Mid-autumn Festival

 

LB's picture
Thu, 08/25/2011 - 12:17 -- LB

When it comes to Mid-autumn Festival (中秋节; zhōng qiū jié in pinyin), people old and young, will automatically think of the famous love story regarding the origin of the festival. Actually, no consensus has been reached on this issue since different versions of legend exist in different parts of China. But one of the most popular and widely recognized one goes like this:

Long, long ago, there were ten suns in the sky. It was so hot that the sea was dried and crevices could be seen everywhere on the ground and people were on the verge of dying. The disaster called the attention of a hero named Houyi who climbed up to the top of Kunlun Mountain and shot down nine suns with his magic bow. People were therefore saved from drought and Houyi was highly respected since then. Hearing the good news, many ambitious people, evil ones included, came to be apprentices of Houyi to learn his shooting skills.

Soon after Houyi married a fairy-like lady called Chang'e and they lived a happy life together. One day, Houyi came to Kunlun Mountain to visit a friend and happened to meet Wang Mu Niang Niang, the queen of the heaven who gave him two pills which had the magic effect of keeping people immortal. Houyi took the pills home and asked Chang'e to keep it. Unfortunately, an apprentice of Houyi learned this and he tried to grasp the pills from Chang'e. Having no other choice, Chang'e swallowed both the two pills and flied to the moon which became the popular tale known as Chang'e Benyue (嫦娥奔月) today. Thereafter, the fairtale couple was separated and Houyi was said to make moon cakes to share with his wife who lived in the moon palace since then at every Mid-autumn Festival in the hope of reuniting with Chang'e one day

Today people across China observe Mid-autumn Festival on the fifteenth of the eighth month in Chinese lunar calendar, right in the middle of the month when the moon is supposed to be in its brightest and fullest state. Mid-autumn Festival is now considered as one of the four most important traditional festivals in China, the other three being Spring Festival, Tomb-sweeping Day and Dragon Boat Festival. In 2008, Mid-autumn Festival was designated as a national official holiday which fully shows the importance Chinese government attached on its intangible cultural heritage.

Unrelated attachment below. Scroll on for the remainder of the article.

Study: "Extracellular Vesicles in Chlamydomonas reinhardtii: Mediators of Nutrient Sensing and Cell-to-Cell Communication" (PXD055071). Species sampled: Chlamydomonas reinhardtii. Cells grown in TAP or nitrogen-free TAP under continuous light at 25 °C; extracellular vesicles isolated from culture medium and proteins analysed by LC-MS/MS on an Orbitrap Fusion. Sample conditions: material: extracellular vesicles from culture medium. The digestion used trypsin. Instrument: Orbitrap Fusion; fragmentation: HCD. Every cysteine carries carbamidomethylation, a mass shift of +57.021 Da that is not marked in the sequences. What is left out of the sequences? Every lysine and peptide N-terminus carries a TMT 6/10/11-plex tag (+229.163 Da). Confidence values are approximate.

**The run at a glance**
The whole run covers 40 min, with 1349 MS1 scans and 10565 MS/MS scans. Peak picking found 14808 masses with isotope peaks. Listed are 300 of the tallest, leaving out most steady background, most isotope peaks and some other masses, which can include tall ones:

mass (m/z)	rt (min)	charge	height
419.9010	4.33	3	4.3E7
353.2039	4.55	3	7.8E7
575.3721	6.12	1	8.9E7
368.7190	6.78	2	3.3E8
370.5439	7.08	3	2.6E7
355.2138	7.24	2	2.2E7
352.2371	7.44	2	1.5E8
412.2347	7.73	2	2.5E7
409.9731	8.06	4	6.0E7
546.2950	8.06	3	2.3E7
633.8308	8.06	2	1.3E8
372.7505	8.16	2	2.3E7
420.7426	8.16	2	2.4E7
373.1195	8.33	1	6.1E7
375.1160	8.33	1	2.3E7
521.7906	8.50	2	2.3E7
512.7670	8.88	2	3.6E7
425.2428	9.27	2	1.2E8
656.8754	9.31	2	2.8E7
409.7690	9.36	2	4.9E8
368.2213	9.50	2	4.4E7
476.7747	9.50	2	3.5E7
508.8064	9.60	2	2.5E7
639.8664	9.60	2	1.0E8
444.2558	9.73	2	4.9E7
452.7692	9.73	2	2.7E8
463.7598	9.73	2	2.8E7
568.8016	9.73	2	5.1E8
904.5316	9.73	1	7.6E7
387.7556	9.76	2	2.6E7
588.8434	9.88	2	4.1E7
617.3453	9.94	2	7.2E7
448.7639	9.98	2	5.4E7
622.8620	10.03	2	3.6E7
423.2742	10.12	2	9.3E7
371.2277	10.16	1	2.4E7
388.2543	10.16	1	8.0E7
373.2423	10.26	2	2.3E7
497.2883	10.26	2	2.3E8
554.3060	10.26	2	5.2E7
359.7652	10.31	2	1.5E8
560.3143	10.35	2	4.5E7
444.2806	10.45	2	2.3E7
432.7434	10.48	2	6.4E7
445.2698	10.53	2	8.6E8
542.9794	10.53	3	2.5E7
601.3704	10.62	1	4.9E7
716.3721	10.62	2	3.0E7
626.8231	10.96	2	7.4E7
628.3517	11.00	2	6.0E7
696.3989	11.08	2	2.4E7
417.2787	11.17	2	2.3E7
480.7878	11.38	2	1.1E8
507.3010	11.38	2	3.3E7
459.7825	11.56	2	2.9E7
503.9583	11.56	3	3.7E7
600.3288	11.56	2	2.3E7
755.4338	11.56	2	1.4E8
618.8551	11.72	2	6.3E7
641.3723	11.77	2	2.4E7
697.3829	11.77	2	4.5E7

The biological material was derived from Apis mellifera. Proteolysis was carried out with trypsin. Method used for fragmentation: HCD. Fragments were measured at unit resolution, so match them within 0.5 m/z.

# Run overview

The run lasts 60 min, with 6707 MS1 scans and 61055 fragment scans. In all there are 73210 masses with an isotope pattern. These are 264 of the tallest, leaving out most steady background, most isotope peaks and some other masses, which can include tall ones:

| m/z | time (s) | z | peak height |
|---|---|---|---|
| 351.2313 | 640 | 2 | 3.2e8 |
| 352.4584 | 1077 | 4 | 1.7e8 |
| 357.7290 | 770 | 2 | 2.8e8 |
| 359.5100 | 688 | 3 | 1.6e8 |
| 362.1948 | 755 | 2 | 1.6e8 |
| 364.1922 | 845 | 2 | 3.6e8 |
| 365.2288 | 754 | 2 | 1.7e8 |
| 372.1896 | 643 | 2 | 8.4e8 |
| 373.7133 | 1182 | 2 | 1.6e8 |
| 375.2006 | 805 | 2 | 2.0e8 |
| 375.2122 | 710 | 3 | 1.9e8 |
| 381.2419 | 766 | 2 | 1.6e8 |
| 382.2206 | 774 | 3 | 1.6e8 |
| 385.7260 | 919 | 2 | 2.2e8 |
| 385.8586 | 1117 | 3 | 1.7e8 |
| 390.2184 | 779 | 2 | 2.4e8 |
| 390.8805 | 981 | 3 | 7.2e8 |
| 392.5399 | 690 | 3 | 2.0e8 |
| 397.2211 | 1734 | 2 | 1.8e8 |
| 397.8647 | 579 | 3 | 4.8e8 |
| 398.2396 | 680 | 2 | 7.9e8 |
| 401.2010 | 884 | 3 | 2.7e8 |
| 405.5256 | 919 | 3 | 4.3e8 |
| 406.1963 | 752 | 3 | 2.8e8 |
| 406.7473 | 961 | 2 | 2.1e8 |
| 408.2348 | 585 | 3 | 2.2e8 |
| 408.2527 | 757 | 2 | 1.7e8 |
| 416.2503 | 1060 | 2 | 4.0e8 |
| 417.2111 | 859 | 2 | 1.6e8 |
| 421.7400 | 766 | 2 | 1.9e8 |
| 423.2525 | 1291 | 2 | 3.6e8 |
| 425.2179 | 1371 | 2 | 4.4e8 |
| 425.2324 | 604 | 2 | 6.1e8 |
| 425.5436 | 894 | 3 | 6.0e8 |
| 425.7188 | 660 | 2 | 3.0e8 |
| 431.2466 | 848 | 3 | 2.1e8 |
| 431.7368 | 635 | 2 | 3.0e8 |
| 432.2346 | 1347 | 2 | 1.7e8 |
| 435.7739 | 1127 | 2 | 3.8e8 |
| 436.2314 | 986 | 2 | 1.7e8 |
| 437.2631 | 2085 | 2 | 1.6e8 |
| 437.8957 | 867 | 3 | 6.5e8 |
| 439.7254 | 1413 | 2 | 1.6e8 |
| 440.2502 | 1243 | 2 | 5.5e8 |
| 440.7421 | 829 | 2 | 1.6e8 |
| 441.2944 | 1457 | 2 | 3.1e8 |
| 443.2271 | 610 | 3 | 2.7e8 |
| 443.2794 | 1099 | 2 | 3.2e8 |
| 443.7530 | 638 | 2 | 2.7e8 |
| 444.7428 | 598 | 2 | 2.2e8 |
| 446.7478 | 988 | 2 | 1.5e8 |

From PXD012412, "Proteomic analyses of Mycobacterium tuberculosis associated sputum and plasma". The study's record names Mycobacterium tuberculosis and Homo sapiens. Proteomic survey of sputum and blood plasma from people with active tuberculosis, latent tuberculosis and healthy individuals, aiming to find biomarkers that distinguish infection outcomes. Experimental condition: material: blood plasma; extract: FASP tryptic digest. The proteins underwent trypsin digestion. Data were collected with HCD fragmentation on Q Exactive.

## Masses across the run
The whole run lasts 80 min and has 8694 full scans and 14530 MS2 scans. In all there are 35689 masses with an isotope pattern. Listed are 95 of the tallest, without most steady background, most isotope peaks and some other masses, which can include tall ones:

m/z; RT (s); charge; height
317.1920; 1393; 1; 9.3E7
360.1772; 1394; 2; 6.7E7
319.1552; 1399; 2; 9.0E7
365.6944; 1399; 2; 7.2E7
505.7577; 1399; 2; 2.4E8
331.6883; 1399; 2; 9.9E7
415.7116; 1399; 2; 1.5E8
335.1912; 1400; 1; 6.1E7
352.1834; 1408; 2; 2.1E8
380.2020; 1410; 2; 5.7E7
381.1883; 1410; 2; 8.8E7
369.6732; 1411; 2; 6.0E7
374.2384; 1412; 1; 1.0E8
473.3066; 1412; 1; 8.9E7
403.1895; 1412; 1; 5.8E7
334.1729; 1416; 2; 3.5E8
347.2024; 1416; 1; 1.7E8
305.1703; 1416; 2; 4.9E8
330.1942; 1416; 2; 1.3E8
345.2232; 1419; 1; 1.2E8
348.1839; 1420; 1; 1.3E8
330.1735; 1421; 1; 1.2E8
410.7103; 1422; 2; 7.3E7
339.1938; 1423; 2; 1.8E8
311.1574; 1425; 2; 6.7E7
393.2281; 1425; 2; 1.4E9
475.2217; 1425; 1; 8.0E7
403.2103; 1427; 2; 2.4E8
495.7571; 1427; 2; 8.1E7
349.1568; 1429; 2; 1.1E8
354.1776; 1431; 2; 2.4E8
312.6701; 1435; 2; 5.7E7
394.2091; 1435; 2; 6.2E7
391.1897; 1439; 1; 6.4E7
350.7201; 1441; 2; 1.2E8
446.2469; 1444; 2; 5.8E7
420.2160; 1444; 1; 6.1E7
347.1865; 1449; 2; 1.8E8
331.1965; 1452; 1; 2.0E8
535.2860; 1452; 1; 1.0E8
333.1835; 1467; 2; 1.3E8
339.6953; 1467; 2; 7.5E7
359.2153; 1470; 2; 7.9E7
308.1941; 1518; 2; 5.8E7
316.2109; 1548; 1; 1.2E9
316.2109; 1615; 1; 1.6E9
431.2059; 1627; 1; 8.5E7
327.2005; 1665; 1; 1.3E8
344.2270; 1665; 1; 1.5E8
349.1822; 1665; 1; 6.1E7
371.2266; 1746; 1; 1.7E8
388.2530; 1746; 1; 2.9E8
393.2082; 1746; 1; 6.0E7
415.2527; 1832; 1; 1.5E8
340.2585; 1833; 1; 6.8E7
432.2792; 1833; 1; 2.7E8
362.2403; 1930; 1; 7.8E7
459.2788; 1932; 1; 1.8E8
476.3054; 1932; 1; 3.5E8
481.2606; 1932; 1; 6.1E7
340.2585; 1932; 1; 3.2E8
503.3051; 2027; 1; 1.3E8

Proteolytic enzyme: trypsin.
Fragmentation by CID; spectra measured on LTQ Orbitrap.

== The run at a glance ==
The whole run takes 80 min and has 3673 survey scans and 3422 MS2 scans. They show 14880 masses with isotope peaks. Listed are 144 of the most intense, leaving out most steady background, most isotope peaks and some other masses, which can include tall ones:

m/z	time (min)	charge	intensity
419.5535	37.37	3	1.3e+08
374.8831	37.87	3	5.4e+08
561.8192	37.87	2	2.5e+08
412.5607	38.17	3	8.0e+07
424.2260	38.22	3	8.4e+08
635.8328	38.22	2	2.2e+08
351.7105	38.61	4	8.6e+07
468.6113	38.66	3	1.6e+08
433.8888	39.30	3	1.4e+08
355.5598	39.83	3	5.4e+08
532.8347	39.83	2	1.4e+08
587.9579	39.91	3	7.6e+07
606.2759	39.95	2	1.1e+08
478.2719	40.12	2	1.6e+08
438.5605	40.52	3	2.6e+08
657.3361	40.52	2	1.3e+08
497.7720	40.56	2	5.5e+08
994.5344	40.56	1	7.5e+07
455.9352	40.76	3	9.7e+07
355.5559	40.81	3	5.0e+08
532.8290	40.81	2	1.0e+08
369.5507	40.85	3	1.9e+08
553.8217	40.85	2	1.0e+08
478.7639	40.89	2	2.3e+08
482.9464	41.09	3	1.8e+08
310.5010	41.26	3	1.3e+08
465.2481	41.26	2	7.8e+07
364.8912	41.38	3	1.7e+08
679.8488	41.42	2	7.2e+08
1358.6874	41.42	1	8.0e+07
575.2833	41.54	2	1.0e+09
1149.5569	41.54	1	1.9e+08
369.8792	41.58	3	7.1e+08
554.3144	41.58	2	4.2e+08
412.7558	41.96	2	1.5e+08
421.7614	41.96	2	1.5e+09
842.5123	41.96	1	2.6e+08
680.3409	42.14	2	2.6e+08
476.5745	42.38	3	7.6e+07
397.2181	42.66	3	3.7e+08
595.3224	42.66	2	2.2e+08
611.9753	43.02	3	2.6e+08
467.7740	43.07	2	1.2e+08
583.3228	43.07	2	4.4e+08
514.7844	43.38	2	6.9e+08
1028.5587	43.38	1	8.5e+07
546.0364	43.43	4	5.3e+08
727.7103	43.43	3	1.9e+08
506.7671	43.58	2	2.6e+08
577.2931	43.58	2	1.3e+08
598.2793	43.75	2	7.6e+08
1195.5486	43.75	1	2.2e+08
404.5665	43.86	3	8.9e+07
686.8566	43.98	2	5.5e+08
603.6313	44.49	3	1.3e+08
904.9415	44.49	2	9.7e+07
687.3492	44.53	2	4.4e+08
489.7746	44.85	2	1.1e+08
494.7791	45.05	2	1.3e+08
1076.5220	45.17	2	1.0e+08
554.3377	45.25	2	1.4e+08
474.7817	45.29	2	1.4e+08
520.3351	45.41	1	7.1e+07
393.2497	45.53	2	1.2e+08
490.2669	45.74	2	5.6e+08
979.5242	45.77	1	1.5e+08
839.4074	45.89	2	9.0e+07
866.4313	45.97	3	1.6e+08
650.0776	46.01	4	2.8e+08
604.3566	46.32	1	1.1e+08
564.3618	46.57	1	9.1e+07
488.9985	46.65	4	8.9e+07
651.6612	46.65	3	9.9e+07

Apart from the beautiful and moving tale, moon cake, the traditional food served on this day is also worth mentioning. Just as its name suggests, moon cake is normally round and looks very much like a full moon. On mid-autumn day, a wide selection of moon cakes with a variety of flavors and fillings are available in any shops or supermarkets. Those decorated by fine packing materials have a particularly high price tag; some may reach several hundred yuan for only two or three moon cakes wrapped up in an exquisite box.

Nowadays, Mid-autumn Festival has become an occasion for family members to get together to appreciate the bright moon while sharing some latest happenings and interesting stories in the old days and sending their best wishes through the moon to friends or relatives that cannot manage to go back home on this day. Moon cakes are also served as sacrificial offerings to the Luna. In the south part of ancient China, a special kind of lantern shaped like a pagoda was lighted and today different minorities have their own distinct way to celebrate this festival adding to the festive atmosphere.

​This year, Mid-autumn Festival falls on the 12th of September, again an occasion for family reunion, a night to appreciate the full moon and a booming market for moon cakes.